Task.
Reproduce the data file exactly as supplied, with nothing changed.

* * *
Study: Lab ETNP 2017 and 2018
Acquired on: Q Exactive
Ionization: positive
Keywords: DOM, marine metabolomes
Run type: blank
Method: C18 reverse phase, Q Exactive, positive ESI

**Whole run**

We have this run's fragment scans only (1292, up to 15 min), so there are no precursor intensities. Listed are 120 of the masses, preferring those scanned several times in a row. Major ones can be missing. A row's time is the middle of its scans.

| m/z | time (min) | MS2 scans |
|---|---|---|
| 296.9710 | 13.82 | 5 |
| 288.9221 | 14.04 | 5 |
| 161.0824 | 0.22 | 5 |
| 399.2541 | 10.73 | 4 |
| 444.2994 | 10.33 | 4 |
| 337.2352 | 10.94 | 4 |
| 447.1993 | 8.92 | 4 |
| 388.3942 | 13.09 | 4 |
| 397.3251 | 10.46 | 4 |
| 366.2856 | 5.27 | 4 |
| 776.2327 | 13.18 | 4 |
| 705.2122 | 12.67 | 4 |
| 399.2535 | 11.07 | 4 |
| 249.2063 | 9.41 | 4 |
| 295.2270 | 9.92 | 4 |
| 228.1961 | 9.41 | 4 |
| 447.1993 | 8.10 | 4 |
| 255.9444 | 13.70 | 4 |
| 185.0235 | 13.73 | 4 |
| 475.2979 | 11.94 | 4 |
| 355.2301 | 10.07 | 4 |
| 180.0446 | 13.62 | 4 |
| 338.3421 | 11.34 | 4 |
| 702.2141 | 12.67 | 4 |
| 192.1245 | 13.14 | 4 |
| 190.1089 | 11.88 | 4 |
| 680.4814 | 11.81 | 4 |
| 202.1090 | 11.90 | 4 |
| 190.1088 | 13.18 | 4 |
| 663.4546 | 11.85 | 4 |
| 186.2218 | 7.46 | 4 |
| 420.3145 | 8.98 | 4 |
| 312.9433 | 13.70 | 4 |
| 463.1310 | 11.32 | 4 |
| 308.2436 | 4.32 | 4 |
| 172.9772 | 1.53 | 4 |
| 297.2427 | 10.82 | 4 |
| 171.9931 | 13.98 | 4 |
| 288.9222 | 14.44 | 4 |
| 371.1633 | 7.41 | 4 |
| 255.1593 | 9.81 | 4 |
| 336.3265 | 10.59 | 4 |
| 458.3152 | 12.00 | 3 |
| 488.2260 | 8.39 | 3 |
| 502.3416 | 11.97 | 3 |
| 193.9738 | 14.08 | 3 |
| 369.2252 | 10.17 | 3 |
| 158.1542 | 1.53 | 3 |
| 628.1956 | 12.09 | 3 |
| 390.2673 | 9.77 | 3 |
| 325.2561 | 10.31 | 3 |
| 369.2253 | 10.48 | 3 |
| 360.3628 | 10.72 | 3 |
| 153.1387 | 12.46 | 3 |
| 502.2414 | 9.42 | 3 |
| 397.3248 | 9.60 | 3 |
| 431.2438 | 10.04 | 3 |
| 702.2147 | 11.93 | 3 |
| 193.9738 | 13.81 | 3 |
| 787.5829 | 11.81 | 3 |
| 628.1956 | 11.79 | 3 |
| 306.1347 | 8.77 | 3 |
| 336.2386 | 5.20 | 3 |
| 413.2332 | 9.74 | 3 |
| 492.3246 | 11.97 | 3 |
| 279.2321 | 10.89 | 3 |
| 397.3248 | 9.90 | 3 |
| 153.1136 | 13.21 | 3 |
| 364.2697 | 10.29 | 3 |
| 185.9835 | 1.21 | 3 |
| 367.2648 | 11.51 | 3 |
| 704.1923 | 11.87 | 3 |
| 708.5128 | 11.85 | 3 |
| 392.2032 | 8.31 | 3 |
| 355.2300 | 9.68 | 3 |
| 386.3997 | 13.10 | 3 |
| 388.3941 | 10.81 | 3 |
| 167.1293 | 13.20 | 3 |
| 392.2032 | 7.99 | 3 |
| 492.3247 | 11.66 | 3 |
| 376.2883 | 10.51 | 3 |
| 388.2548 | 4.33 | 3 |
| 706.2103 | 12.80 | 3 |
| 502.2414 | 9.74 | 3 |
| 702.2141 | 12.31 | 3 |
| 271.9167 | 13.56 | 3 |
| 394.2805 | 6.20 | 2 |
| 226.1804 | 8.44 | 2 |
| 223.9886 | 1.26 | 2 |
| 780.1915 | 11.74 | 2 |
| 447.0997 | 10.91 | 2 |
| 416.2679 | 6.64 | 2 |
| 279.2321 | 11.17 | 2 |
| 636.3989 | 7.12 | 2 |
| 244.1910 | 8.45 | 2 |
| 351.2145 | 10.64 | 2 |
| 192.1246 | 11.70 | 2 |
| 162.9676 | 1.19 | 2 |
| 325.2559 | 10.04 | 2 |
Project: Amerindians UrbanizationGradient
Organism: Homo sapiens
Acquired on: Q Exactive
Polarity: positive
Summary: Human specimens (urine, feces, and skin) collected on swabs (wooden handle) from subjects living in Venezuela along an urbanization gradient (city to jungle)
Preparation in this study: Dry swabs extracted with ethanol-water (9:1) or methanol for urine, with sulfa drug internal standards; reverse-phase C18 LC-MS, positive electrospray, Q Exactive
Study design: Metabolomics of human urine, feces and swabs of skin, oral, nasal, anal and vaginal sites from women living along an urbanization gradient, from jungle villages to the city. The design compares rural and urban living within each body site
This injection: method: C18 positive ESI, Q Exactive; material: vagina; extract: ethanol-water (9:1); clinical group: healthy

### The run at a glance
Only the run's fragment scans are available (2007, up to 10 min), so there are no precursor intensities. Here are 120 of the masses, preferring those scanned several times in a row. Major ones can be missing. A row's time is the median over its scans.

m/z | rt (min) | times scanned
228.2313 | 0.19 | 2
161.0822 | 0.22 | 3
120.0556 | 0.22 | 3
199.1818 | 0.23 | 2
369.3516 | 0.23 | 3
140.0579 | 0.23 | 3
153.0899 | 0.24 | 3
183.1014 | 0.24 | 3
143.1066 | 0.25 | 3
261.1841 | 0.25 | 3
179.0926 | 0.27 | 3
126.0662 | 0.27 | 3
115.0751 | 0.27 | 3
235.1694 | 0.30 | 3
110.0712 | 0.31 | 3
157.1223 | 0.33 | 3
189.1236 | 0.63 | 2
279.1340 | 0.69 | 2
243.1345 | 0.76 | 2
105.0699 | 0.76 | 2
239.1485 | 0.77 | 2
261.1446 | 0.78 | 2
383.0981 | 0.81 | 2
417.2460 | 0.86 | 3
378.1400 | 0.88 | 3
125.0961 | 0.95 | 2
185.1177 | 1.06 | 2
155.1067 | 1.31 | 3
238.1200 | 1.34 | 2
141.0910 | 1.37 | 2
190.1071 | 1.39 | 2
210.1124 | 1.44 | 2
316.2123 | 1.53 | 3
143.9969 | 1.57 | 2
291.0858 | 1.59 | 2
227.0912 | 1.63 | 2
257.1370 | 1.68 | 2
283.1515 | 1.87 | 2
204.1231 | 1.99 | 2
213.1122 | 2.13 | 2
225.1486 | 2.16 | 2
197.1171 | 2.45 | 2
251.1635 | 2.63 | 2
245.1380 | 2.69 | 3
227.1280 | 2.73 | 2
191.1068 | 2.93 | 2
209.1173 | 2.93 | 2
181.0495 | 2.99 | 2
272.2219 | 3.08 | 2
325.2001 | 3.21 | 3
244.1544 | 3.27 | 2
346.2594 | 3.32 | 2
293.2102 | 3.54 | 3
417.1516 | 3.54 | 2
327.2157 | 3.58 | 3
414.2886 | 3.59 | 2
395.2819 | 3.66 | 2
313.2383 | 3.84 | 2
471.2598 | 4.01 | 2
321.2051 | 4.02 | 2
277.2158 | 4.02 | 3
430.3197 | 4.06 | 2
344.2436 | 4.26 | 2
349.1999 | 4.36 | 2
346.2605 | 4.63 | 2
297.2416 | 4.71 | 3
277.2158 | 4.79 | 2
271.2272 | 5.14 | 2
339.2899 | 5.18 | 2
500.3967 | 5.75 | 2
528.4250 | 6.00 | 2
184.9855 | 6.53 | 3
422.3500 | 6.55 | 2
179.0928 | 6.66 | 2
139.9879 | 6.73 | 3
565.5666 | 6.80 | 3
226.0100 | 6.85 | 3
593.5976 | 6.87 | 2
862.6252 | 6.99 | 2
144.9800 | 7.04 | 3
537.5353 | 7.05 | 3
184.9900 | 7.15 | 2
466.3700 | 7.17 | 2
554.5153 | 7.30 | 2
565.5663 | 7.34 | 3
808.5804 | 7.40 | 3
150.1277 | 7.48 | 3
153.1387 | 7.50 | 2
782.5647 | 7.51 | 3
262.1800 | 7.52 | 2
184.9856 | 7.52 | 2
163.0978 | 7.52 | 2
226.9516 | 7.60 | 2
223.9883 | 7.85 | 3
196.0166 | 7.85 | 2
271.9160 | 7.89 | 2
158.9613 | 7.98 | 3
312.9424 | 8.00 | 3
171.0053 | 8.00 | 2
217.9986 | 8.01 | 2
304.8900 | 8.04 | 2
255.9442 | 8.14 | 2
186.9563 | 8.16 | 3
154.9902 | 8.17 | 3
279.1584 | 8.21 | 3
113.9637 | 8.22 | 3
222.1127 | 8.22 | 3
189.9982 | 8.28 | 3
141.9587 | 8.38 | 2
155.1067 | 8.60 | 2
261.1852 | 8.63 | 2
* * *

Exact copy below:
Study: Lab ETNP 2017 and 2018
Acquired on: Q Exactive
Ionization: positive
Keywords: DOM, marine metabolomes
Run type: blank
Method: C18 reverse phase, Q Exactive, positive ESI

**Whole run**

We have this run's fragment scans only (1292, up to 15 min), so there are no precursor intensities. Listed are 120 of the masses, preferring those scanned several times in a row. Major ones can be missing. A row's time is the middle of its scans.

| m/z | time (min) | MS2 scans |
|---|---|---|
| 296.9710 | 13.82 | 5 |
| 288.9221 | 14.04 | 5 |
| 161.0824 | 0.22 | 5 |
| 399.2541 | 10.73 | 4 |
| 444.2994 | 10.33 | 4 |
| 337.2352 | 10.94 | 4 |
| 447.1993 | 8.92 | 4 |
| 388.3942 | 13.09 | 4 |
| 397.3251 | 10.46 | 4 |
| 366.2856 | 5.27 | 4 |
| 776.2327 | 13.18 | 4 |
| 705.2122 | 12.67 | 4 |
| 399.2535 | 11.07 | 4 |
| 249.2063 | 9.41 | 4 |
| 295.2270 | 9.92 | 4 |
| 228.1961 | 9.41 | 4 |
| 447.1993 | 8.10 | 4 |
| 255.9444 | 13.70 | 4 |
| 185.0235 | 13.73 | 4 |
| 475.2979 | 11.94 | 4 |
| 355.2301 | 10.07 | 4 |
| 180.0446 | 13.62 | 4 |
| 338.3421 | 11.34 | 4 |
| 702.2141 | 12.67 | 4 |
| 192.1245 | 13.14 | 4 |
| 190.1089 | 11.88 | 4 |
| 680.4814 | 11.81 | 4 |
| 202.1090 | 11.90 | 4 |
| 190.1088 | 13.18 | 4 |
| 663.4546 | 11.85 | 4 |
| 186.2218 | 7.46 | 4 |
| 420.3145 | 8.98 | 4 |
| 312.9433 | 13.70 | 4 |
| 463.1310 | 11.32 | 4 |
| 308.2436 | 4.32 | 4 |
| 172.9772 | 1.53 | 4 |
| 297.2427 | 10.82 | 4 |
| 171.9931 | 13.98 | 4 |
| 288.9222 | 14.44 | 4 |
| 371.1633 | 7.41 | 4 |
| 255.1593 | 9.81 | 4 |
| 336.3265 | 10.59 | 4 |
| 458.3152 | 12.00 | 3 |
| 488.2260 | 8.39 | 3 |
| 502.3416 | 11.97 | 3 |
| 193.9738 | 14.08 | 3 |
| 369.2252 | 10.17 | 3 |
| 158.1542 | 1.53 | 3 |
| 628.1956 | 12.09 | 3 |
| 390.2673 | 9.77 | 3 |
| 325.2561 | 10.31 | 3 |
| 369.2253 | 10.48 | 3 |
| 360.3628 | 10.72 | 3 |
| 153.1387 | 12.46 | 3 |
| 502.2414 | 9.42 | 3 |
| 397.3248 | 9.60 | 3 |
| 431.2438 | 10.04 | 3 |
| 702.2147 | 11.93 | 3 |
| 193.9738 | 13.81 | 3 |
| 787.5829 | 11.81 | 3 |
| 628.1956 | 11.79 | 3 |
| 306.1347 | 8.77 | 3 |
| 336.2386 | 5.20 | 3 |
| 413.2332 | 9.74 | 3 |
| 492.3246 | 11.97 | 3 |
| 279.2321 | 10.89 | 3 |
| 397.3248 | 9.90 | 3 |
| 153.1136 | 13.21 | 3 |
| 364.2697 | 10.29 | 3 |
| 185.9835 | 1.21 | 3 |
| 367.2648 | 11.51 | 3 |
| 704.1923 | 11.87 | 3 |
| 708.5128 | 11.85 | 3 |
| 392.2032 | 8.31 | 3 |
| 355.2300 | 9.68 | 3 |
| 386.3997 | 13.10 | 3 |
| 388.3941 | 10.81 | 3 |
| 167.1293 | 13.20 | 3 |
| 392.2032 | 7.99 | 3 |
| 492.3247 | 11.66 | 3 |
| 376.2883 | 10.51 | 3 |
| 388.2548 | 4.33 | 3 |
| 706.2103 | 12.80 | 3 |
| 502.2414 | 9.74 | 3 |
| 702.2141 | 12.31 | 3 |
| 271.9167 | 13.56 | 3 |
| 394.2805 | 6.20 | 2 |
| 226.1804 | 8.44 | 2 |
| 223.9886 | 1.26 | 2 |
| 780.1915 | 11.74 | 2 |
| 447.0997 | 10.91 | 2 |
| 416.2679 | 6.64 | 2 |
| 279.2321 | 11.17 | 2 |
| 636.3989 | 7.12 | 2 |
| 244.1910 | 8.45 | 2 |
| 351.2145 | 10.64 | 2 |
| 192.1246 | 11.70 | 2 |
| 162.9676 | 1.19 | 2 |
| 325.2559 | 10.04 | 2 |
Project: Amerindians UrbanizationGradient
Organism: Homo sapiens
Acquired on: Q Exactive
Polarity: positive
Summary: Human specimens (urine, feces, and skin) collected on swabs (wooden handle) from subjects living in Venezuela along an urbanization gradient (city to jungle)
Preparation in this study: Dry swabs extracted with ethanol-water (9:1) or methanol for urine, with sulfa drug internal standards; reverse-phase C18 LC-MS, positive electrospray, Q Exactive
Study design: Metabolomics of human urine, feces and swabs of skin, oral, nasal, anal and vaginal sites from women living along an urbanization gradient, from jungle villages to the city. The design compares rural and urban living within each body site
This injection: method: C18 positive ESI, Q Exactive; material: vagina; extract: ethanol-water (9:1); clinical group: healthy

### The run at a glance
Only the run's fragment scans are available (2007, up to 10 min), so there are no precursor intensities. Here are 120 of the masses, preferring those scanned several times in a row. Major ones can be missing. A row's time is the median over its scans.

m/z | rt (min) | times scanned
228.2313 | 0.19 | 2
161.0822 | 0.22 | 3
120.0556 | 0.22 | 3
199.1818 | 0.23 | 2
369.3516 | 0.23 | 3
140.0579 | 0.23 | 3
153.0899 | 0.24 | 3
183.1014 | 0.24 | 3
143.1066 | 0.25 | 3
261.1841 | 0.25 | 3
179.0926 | 0.27 | 3
126.0662 | 0.27 | 3
115.0751 | 0.27 | 3
235.1694 | 0.30 | 3
110.0712 | 0.31 | 3
157.1223 | 0.33 | 3
189.1236 | 0.63 | 2
279.1340 | 0.69 | 2
243.1345 | 0.76 | 2
105.0699 | 0.76 | 2
239.1485 | 0.77 | 2
261.1446 | 0.78 | 2
383.0981 | 0.81 | 2
417.2460 | 0.86 | 3
378.1400 | 0.88 | 3
125.0961 | 0.95 | 2
185.1177 | 1.06 | 2
155.1067 | 1.31 | 3
238.1200 | 1.34 | 2
141.0910 | 1.37 | 2
190.1071 | 1.39 | 2
210.1124 | 1.44 | 2
316.2123 | 1.53 | 3
143.9969 | 1.57 | 2
291.0858 | 1.59 | 2
227.0912 | 1.63 | 2
257.1370 | 1.68 | 2
283.1515 | 1.87 | 2
204.1231 | 1.99 | 2
213.1122 | 2.13 | 2
225.1486 | 2.16 | 2
197.1171 | 2.45 | 2
251.1635 | 2.63 | 2
245.1380 | 2.69 | 3
227.1280 | 2.73 | 2
191.1068 | 2.93 | 2
209.1173 | 2.93 | 2
181.0495 | 2.99 | 2
272.2219 | 3.08 | 2
325.2001 | 3.21 | 3
244.1544 | 3.27 | 2
346.2594 | 3.32 | 2
293.2102 | 3.54 | 3
417.1516 | 3.54 | 2
327.2157 | 3.58 | 3
414.2886 | 3.59 | 2
395.2819 | 3.66 | 2
313.2383 | 3.84 | 2
471.2598 | 4.01 | 2
321.2051 | 4.02 | 2
277.2158 | 4.02 | 3
430.3197 | 4.06 | 2
344.2436 | 4.26 | 2
349.1999 | 4.36 | 2
346.2605 | 4.63 | 2
297.2416 | 4.71 | 3
277.2158 | 4.79 | 2
271.2272 | 5.14 | 2
339.2899 | 5.18 | 2
500.3967 | 5.75 | 2
528.4250 | 6.00 | 2
184.9855 | 6.53 | 3
422.3500 | 6.55 | 2
179.0928 | 6.66 | 2
139.9879 | 6.73 | 3
565.5666 | 6.80 | 3
226.0100 | 6.85 | 3
593.5976 | 6.87 | 2
862.6252 | 6.99 | 2
144.9800 | 7.04 | 3
537.5353 | 7.05 | 3
184.9900 | 7.15 | 2
466.3700 | 7.17 | 2
554.5153 | 7.30 | 2
565.5663 | 7.34 | 3
808.5804 | 7.40 | 3
150.1277 | 7.48 | 3
153.1387 | 7.50 | 2
782.5647 | 7.51 | 3
262.1800 | 7.52 | 2
184.9856 | 7.52 | 2
163.0978 | 7.52 | 2
226.9516 | 7.60 | 2
223.9883 | 7.85 | 3
196.0166 | 7.85 | 2
271.9160 | 7.89 | 2
158.9613 | 7.98 | 3
312.9424 | 8.00 | 3
171.0053 | 8.00 | 2
217.9986 | 8.01 | 2
304.8900 | 8.04 | 2
255.9442 | 8.14 | 2
186.9563 | 8.16 | 3
154.9902 | 8.17 | 3
279.1584 | 8.21 | 3
113.9637 | 8.22 | 3
222.1127 | 8.22 | 3
189.9982 | 8.28 | 3
141.9587 | 8.38 | 2
155.1067 | 8.60 | 2
261.1852 | 8.63 | 2